When underhand, commercial bullying happens in the private sector, there is righteous community uproar. Regulators investigate. Even Royal Commissions can occur. But when the same type of behaviour is executed by the public sector towards individuals, then for the most part the issue simply slides out of sight.
The Australian Taxation Office must sit at the top of the pole for stand–out, underhand, commercial bullying in Australia. Take this current case of a mother of two school-age children, Natalie Carter.
Natalie is a ‘beneficiary’ of a family trust. The family business, in which she has no operational or decision-making role, is structured like very many small and medium businesses in Australia. It’s a trust. If it makes a profit, money can be distributed to the ‘beneficiaries’ who then pay the tax.
In Natalie’s case (see full details here), the ATO ‘assessed’ that the family trust had made a profit. And here’s what then happened:
The ATO declared that Natalie had received profit from the trust as a beneficiary.
The problem was that no profit had been made. The ATO assessment was wrong. The ATO didn’t deduct expenses (interest and so forth) from the trust revenue. The trust had not sent any profit to Natalie because there was no profit.
But the ATO still said there was (theoretical) profit and forced Natalie to pay tax even though she had no income. The ATO can do this. It can force someone to pay tax even if the alleged debt is in dispute. The ATO can raid your bank account and you can do nothing to stop it.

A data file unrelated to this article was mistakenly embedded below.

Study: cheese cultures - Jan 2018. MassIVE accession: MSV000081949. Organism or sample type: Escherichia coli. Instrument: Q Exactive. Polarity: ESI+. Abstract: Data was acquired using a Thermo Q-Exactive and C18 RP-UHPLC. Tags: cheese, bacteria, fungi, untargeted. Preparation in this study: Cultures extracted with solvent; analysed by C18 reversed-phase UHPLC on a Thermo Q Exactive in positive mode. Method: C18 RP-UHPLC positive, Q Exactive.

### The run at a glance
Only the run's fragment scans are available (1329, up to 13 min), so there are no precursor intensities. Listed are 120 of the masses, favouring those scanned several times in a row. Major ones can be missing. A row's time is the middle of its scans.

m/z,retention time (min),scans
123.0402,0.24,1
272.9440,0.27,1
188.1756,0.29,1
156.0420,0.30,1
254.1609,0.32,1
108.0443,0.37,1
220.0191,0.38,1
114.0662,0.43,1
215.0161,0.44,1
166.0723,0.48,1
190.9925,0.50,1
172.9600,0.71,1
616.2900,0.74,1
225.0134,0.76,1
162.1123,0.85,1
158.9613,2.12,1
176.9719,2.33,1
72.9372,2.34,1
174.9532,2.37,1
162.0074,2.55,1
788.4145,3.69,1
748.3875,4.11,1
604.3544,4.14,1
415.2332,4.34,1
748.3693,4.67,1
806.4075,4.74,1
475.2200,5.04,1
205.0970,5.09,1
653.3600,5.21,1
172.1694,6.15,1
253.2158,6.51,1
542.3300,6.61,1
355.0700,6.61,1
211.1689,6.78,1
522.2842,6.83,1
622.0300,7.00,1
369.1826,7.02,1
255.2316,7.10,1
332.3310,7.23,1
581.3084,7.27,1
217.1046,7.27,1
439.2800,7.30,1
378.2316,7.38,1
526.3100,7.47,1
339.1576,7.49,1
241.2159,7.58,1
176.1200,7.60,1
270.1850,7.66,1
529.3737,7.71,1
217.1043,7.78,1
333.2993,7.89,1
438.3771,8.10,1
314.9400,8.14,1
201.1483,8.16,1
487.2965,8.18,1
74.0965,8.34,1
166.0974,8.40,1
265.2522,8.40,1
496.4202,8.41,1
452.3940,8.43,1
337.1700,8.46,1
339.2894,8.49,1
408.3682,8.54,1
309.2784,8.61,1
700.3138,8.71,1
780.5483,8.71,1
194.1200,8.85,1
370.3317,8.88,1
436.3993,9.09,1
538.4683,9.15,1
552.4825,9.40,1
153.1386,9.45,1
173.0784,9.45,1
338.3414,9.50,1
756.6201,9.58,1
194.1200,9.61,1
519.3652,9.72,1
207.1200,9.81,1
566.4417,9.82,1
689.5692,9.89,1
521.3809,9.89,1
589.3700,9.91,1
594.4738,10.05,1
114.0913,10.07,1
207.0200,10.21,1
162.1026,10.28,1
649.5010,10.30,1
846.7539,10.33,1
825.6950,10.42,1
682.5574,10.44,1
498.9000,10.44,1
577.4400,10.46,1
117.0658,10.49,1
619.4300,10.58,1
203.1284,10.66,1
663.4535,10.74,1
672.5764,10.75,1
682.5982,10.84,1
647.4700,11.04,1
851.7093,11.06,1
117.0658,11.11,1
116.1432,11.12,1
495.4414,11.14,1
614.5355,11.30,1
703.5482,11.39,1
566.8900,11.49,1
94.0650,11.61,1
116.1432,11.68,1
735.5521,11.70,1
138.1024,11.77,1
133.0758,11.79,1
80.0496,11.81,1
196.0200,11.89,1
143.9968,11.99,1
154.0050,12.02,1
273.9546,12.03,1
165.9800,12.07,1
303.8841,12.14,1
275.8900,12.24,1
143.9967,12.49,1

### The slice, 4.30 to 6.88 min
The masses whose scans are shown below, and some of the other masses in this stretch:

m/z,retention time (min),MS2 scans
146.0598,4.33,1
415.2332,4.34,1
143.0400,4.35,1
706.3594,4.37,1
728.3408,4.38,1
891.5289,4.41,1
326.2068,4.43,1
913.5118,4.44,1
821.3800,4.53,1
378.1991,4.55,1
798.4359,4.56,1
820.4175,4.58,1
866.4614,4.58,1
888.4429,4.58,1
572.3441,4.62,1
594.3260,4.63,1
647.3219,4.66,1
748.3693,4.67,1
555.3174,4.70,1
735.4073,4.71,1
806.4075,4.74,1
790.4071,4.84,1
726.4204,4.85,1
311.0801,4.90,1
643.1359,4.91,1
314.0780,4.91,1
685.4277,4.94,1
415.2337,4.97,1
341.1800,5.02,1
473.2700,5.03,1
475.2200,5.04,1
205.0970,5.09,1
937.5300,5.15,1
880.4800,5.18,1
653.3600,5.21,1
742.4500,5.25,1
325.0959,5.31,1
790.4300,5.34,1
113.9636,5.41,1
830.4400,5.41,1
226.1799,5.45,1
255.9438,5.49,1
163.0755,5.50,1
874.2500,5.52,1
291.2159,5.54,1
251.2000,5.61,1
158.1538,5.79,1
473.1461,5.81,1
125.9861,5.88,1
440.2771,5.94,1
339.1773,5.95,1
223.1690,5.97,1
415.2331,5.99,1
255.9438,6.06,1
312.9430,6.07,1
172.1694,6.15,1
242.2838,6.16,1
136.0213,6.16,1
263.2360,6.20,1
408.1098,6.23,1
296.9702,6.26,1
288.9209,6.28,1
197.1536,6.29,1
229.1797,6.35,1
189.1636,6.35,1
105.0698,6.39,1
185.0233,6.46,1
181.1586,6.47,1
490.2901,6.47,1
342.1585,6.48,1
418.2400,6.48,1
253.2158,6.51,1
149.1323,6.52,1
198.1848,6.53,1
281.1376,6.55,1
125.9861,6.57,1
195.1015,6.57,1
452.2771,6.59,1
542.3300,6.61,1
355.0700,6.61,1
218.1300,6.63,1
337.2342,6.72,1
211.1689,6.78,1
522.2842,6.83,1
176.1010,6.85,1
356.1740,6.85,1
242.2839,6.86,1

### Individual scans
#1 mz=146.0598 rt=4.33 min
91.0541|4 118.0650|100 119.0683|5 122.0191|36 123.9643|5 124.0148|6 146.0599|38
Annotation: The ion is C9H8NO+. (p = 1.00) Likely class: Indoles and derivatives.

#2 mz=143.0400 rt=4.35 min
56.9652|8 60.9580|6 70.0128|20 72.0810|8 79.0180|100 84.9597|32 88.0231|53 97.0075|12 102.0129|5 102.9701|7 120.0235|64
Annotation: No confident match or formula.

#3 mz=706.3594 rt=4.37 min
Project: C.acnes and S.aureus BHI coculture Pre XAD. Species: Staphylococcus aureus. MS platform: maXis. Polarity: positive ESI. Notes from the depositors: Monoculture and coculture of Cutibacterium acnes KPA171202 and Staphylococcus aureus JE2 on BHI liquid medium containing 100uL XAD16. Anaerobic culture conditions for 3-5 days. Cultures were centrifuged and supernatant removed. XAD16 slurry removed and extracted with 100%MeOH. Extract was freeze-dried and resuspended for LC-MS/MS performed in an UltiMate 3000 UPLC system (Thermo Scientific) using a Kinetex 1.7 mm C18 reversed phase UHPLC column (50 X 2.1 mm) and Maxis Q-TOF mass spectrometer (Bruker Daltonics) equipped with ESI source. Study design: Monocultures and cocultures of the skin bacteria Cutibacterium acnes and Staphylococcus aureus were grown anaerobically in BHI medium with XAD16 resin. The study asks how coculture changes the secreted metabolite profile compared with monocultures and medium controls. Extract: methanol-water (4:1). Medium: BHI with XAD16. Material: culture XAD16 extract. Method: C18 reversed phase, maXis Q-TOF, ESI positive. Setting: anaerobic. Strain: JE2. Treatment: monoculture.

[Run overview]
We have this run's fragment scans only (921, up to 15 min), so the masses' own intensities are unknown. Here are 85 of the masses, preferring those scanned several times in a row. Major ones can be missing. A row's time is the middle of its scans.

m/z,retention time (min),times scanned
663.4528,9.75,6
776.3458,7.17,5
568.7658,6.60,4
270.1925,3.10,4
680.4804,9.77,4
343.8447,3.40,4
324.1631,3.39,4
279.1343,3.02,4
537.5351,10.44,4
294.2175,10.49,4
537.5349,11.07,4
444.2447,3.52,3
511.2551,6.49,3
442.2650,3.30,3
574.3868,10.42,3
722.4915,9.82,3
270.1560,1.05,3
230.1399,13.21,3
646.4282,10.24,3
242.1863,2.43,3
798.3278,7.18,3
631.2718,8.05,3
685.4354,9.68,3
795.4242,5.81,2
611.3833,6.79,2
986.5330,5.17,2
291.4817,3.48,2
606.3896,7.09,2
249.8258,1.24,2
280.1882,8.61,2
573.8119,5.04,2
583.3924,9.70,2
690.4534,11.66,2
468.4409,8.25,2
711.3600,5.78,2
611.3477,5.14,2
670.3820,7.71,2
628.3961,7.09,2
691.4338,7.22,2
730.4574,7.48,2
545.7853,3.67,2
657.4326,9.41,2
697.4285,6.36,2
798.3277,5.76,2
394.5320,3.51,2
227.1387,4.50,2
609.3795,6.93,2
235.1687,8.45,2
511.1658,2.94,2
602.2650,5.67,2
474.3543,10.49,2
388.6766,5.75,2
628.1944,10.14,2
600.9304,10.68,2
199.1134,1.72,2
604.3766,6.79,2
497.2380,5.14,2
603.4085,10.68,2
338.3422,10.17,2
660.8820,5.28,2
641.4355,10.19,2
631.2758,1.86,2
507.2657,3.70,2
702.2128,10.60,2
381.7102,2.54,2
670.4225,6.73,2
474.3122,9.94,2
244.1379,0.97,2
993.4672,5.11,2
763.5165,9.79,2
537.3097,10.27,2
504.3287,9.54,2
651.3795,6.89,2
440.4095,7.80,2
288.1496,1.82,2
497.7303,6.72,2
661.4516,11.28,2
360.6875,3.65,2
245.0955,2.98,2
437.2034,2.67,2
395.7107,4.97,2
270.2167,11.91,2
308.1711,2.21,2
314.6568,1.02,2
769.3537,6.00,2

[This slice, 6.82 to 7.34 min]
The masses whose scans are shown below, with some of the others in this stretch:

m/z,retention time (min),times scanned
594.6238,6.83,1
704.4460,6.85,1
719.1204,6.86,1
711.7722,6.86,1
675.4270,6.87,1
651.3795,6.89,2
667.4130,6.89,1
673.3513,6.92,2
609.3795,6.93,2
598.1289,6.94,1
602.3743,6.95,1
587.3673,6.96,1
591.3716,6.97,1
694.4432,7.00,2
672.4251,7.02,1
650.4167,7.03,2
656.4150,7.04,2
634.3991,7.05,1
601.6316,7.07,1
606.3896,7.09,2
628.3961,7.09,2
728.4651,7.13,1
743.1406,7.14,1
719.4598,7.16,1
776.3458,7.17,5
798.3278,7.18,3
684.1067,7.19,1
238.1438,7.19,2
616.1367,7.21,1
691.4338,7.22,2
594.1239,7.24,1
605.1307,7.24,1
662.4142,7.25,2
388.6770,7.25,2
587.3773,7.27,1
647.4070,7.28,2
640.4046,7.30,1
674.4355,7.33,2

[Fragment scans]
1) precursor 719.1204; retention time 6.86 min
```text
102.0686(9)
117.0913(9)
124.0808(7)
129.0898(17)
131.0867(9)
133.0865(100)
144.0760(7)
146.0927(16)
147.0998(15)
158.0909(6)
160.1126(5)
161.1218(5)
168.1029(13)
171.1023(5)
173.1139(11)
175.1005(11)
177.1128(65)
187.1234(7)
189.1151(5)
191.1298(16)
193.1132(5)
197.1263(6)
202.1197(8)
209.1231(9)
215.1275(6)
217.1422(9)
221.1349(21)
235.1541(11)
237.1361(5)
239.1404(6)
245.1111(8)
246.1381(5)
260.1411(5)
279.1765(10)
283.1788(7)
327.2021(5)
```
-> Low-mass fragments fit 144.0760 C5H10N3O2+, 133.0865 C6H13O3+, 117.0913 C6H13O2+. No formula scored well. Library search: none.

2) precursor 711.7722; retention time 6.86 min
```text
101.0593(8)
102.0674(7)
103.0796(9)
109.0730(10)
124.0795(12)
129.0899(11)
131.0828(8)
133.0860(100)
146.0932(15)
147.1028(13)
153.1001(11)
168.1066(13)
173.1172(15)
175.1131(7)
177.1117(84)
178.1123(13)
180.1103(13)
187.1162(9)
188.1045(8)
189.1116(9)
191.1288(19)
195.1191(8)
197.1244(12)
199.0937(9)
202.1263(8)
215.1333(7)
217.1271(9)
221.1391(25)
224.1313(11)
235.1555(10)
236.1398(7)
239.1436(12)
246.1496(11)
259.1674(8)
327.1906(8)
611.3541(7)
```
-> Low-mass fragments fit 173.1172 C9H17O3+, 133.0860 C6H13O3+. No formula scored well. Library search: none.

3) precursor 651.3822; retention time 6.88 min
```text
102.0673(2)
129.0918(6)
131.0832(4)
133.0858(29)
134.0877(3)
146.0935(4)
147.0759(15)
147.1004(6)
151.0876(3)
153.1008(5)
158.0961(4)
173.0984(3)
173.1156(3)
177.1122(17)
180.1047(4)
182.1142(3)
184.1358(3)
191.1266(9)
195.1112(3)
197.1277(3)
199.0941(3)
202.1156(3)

But Natalie then did what has been accepted as law for 30 years. She signed papers legally rejecting the (theoretical) profit. Sounds sensible. But no! The ATO refused to refund the tax already paid.
Natalie appealed to the Federal court where all three judges agreed with Natalie. She owed no tax! Natalie won. The ATO lost.
But the ATO is now appealing to the High Court, arguing that even if someone has not received a profit, they must still pay tax. The ATO wants to stop Natalie from rejecting the theoretical profit so it can force her to pay tax on income she does not have.
Crazy? It’s just stupid. If the ATO wins, it can pull this stunt on anyone.
And here’s how this weird obsession by the ATO to win—even when it is wrong—would play out. Say this 30-year law were chucked out.
Take a divorce where the husband is a real scam man. He has a business with a trust. He has the trust make a profit but then disappears overseas with all the money and his new mistress. He also makes a theoretical profit distribution to his ex-wife. The ATO says the ex-wife must pay the tax. But if the wife cannot legally declare that she doesn’t want the theoretical profit, she is screwed. The ATO forces her into poverty. Nice one ATO!
Sensible laws are there to protect people from scammers. What the ATO is seeking to do in the Carter case will enable the ATO to facilitate corrupt behaviour. But Natalie’s case is just one of many examples of ATO bullying. It’s so bad in the ATO that it’s systemic.
If the ATO were a bank, for example, it would have been dragged before the Hayne Royal Commission into banking. It would surely have been judged as one of the worst examples of bad behaviour and would have resulted in the axing or resignations of all its top people.
The Carter case is just another example of why the ATO must be reformed. Let’s be clear. The reform of the ATO is needed in the audit and enforcement division where abuse of small business people is pretty much routine. That division is out of control.
Ken Philiips is Executive Director of Self Employed Australia.
Got something to add? Join the discussion and comment below.